Welcome to Jewish Studies 256 Course Website!

Course Description

This course will examine the international history of the modern Middle East, with an emphasis on the involvement of the United States.  The primary focus of the course will be on the period after the Second World War, when America became the most important outside power in the region.  Among the topics the course will explore are: the American relationship with the state of Israel, and its impact on overall American policy toward the region; the reasons behind the significant increase in American attention to the region after the October 1973 war, the energy crisis, and American attempts to mediate the Arab-Israeli/Palestinian-Israeli conflicts; the history of America’s relationship with Iran, from its tacit alliance during the years of the Shah’s rule, through the hostility toward the Islamic Republic; the background to the first Gulf War and American policy toward Iraq; the attack of September 11 and the Iraq War.  Finally the course will look at the future of the American position in the Middle East and the impact of the Arab Spring.

Required Texts:

Walter Laqueur and Barry Rubin, eds. The Israel-Arab Reader: A Documentary History of the Middle East Conflict, 7th Edition (Penguin Books, 2008)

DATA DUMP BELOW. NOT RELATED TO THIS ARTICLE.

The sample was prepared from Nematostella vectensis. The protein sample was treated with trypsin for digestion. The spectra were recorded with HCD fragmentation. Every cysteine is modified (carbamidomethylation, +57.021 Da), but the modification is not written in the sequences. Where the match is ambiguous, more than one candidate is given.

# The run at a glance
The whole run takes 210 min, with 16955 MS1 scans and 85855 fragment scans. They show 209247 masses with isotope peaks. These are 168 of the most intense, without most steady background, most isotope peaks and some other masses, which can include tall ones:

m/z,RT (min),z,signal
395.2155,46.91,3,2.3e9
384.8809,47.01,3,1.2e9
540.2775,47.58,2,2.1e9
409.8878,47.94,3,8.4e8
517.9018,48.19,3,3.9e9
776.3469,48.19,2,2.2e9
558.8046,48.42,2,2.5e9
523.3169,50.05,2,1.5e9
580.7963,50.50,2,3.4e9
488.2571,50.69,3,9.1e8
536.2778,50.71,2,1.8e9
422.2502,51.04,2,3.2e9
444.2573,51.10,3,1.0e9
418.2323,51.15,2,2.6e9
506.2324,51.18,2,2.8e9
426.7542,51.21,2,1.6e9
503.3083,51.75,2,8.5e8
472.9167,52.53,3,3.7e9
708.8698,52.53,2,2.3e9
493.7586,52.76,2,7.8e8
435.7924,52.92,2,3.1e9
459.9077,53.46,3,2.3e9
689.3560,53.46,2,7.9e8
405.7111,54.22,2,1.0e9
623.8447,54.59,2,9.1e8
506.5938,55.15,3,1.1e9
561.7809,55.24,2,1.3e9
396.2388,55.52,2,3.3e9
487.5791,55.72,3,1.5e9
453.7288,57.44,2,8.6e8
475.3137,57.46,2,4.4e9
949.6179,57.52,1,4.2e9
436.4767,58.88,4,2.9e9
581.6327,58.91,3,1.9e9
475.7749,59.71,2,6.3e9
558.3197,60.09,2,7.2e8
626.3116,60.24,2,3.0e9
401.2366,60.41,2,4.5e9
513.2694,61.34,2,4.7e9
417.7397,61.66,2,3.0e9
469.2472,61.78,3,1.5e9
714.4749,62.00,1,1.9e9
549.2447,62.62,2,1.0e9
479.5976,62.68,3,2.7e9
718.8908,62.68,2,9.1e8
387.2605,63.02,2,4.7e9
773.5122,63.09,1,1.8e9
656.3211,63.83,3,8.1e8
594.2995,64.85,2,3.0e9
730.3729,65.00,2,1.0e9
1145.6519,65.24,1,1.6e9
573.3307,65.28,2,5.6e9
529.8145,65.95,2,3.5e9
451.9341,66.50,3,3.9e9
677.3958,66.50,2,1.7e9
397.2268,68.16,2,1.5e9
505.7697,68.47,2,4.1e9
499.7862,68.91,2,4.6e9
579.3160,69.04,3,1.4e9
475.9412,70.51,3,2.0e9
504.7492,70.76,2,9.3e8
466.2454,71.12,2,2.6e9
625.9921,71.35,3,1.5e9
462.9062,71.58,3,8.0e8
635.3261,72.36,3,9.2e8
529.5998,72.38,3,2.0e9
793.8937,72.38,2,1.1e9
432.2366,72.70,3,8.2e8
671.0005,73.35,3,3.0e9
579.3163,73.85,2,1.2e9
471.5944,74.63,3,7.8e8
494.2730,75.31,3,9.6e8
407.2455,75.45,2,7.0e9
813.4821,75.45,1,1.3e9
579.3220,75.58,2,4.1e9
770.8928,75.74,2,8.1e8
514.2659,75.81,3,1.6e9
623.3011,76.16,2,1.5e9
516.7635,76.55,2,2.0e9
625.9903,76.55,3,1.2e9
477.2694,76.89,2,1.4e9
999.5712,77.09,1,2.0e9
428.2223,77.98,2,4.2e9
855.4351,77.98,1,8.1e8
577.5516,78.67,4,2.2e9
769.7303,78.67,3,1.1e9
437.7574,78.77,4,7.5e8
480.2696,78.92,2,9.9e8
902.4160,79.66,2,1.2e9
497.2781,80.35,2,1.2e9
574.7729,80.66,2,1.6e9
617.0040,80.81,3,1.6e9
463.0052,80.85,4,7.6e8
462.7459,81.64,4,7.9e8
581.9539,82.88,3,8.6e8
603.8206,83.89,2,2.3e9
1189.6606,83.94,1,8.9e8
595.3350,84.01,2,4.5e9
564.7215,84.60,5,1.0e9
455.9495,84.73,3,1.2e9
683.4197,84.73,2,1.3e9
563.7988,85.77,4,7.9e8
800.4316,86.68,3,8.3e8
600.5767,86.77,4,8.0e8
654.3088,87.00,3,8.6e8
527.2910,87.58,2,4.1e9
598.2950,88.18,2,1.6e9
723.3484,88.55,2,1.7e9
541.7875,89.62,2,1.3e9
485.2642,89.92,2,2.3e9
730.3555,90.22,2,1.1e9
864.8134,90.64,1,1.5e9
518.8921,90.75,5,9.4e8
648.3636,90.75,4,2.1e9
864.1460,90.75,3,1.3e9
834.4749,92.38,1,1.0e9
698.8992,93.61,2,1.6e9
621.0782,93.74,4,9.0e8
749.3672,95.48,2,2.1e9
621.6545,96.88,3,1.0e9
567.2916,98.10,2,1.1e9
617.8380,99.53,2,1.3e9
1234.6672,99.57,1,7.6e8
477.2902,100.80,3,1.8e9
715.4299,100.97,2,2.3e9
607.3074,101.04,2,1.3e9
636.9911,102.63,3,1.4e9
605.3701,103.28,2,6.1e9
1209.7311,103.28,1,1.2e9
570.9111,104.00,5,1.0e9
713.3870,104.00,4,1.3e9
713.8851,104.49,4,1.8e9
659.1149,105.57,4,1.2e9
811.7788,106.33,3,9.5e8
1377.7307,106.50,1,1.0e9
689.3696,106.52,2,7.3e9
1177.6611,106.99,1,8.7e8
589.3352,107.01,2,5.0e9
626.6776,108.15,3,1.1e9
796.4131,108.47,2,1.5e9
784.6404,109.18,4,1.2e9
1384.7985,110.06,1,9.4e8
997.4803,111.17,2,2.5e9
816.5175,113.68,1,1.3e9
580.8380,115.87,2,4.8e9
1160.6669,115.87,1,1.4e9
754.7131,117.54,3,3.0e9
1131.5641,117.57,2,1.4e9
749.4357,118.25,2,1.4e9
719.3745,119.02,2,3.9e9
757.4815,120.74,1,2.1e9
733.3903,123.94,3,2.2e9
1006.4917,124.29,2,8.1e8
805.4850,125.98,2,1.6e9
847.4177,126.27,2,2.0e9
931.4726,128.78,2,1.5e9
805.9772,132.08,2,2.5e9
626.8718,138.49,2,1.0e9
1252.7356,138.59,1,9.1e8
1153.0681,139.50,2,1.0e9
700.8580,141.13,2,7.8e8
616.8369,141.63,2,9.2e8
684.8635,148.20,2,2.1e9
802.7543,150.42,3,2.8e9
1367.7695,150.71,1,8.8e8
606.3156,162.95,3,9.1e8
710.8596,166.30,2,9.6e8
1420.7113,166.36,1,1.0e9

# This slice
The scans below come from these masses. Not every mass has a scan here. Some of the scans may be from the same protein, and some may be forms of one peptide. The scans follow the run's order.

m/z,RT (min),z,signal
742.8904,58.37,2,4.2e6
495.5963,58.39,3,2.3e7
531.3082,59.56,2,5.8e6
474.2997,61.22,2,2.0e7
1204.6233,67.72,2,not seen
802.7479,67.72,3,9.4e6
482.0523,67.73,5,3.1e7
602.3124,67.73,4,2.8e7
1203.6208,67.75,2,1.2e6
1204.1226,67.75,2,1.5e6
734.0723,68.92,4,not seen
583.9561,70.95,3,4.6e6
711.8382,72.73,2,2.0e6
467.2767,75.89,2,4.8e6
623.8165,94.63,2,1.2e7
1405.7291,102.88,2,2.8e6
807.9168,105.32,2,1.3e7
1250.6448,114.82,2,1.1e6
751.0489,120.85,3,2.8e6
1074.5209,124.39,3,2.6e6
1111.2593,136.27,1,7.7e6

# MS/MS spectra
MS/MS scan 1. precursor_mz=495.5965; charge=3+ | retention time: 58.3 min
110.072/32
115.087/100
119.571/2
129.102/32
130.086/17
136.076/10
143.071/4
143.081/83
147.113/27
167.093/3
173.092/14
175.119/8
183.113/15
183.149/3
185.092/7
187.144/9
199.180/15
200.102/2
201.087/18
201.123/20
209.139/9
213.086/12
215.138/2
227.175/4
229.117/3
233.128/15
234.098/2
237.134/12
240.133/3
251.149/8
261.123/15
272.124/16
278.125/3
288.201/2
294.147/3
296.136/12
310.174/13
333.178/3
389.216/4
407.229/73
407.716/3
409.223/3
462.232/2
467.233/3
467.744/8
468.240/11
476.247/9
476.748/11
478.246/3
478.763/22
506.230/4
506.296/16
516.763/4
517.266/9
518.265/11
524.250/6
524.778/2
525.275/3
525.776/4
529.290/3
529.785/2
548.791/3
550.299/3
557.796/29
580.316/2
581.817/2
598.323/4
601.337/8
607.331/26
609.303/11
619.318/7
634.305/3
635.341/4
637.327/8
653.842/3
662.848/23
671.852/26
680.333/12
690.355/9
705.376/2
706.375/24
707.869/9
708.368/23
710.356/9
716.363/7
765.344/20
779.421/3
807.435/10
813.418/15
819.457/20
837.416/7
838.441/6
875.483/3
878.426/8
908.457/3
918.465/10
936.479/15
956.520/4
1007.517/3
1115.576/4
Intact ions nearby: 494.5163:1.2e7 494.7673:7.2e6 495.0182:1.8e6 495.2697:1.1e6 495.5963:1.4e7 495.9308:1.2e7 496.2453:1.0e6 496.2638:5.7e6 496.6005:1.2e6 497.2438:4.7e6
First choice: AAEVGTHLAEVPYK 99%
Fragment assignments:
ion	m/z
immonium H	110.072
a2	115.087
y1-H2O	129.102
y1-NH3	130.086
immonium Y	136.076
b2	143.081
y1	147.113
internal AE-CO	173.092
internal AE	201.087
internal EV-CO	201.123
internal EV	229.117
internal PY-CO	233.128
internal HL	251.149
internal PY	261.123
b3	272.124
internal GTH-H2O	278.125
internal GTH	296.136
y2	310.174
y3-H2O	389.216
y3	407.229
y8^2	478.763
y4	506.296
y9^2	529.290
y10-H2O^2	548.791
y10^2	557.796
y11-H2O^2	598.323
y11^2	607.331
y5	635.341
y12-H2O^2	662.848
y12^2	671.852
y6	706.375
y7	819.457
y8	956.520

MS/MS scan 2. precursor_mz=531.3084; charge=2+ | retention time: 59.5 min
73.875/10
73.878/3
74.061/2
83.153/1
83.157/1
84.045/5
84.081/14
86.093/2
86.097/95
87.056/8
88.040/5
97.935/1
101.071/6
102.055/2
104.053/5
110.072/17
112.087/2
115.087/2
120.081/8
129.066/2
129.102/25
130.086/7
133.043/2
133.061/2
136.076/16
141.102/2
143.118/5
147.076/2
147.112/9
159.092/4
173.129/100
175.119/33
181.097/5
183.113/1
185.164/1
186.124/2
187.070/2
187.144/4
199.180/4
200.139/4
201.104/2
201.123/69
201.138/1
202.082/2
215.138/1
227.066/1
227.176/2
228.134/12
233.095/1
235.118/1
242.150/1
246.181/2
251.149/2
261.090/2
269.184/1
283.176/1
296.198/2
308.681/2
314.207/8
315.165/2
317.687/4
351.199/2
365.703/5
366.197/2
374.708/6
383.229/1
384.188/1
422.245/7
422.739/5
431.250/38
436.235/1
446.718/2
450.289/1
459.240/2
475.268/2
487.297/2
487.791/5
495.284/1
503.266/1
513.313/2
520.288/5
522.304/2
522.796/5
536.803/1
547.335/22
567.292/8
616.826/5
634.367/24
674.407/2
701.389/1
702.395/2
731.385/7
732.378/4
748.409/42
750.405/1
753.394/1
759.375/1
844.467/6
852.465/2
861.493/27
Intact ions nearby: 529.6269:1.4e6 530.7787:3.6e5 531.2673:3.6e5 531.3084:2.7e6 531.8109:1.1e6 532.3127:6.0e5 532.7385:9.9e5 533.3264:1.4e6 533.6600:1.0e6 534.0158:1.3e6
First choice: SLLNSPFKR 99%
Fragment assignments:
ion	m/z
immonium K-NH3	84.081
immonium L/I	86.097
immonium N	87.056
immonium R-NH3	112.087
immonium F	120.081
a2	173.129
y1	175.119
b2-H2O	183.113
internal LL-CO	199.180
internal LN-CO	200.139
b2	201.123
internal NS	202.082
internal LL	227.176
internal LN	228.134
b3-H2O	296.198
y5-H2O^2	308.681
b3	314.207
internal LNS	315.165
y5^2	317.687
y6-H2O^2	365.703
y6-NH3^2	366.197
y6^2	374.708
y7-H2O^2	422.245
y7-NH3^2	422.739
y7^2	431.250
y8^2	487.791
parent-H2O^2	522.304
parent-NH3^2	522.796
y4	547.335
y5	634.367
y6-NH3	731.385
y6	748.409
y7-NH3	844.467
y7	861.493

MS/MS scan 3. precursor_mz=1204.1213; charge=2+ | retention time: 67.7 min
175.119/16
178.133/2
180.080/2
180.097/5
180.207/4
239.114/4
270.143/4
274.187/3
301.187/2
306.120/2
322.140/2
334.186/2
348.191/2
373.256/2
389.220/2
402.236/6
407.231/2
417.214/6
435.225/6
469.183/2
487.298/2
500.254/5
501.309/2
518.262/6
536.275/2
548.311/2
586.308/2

Aaron David Miller, The Much-Too Promised Land (Bantam, 2008)

Lloyd C. Gardner, Three Kings: The Rise of an American Empire in the Middle East After World War II (New Press, 2009)

Peter L. Hahn, Crisis and Crossfire: the United States in the Middle East Since 1945 (Potomac Books, 2005)

Azar Nafisi, Reading Lolita in Tehran (Random House, 2004)

Additional readings may be distributed throughout the semester.

Course Requirements:

Midterm:  20%

Final:  30%

Paper Draft:  10%

Final Paper:  15%

Section participation and activities:  25%

Course Policies:

If you have to miss your regular section time one week you may attend another section with the permission of the instructors.

Appeals of grades must be submitted in writing.

For all examinations, papers, and other assignments students are expected to observe the Honor Code. If you have any questions about the application of the Honor Code please ask the instructor.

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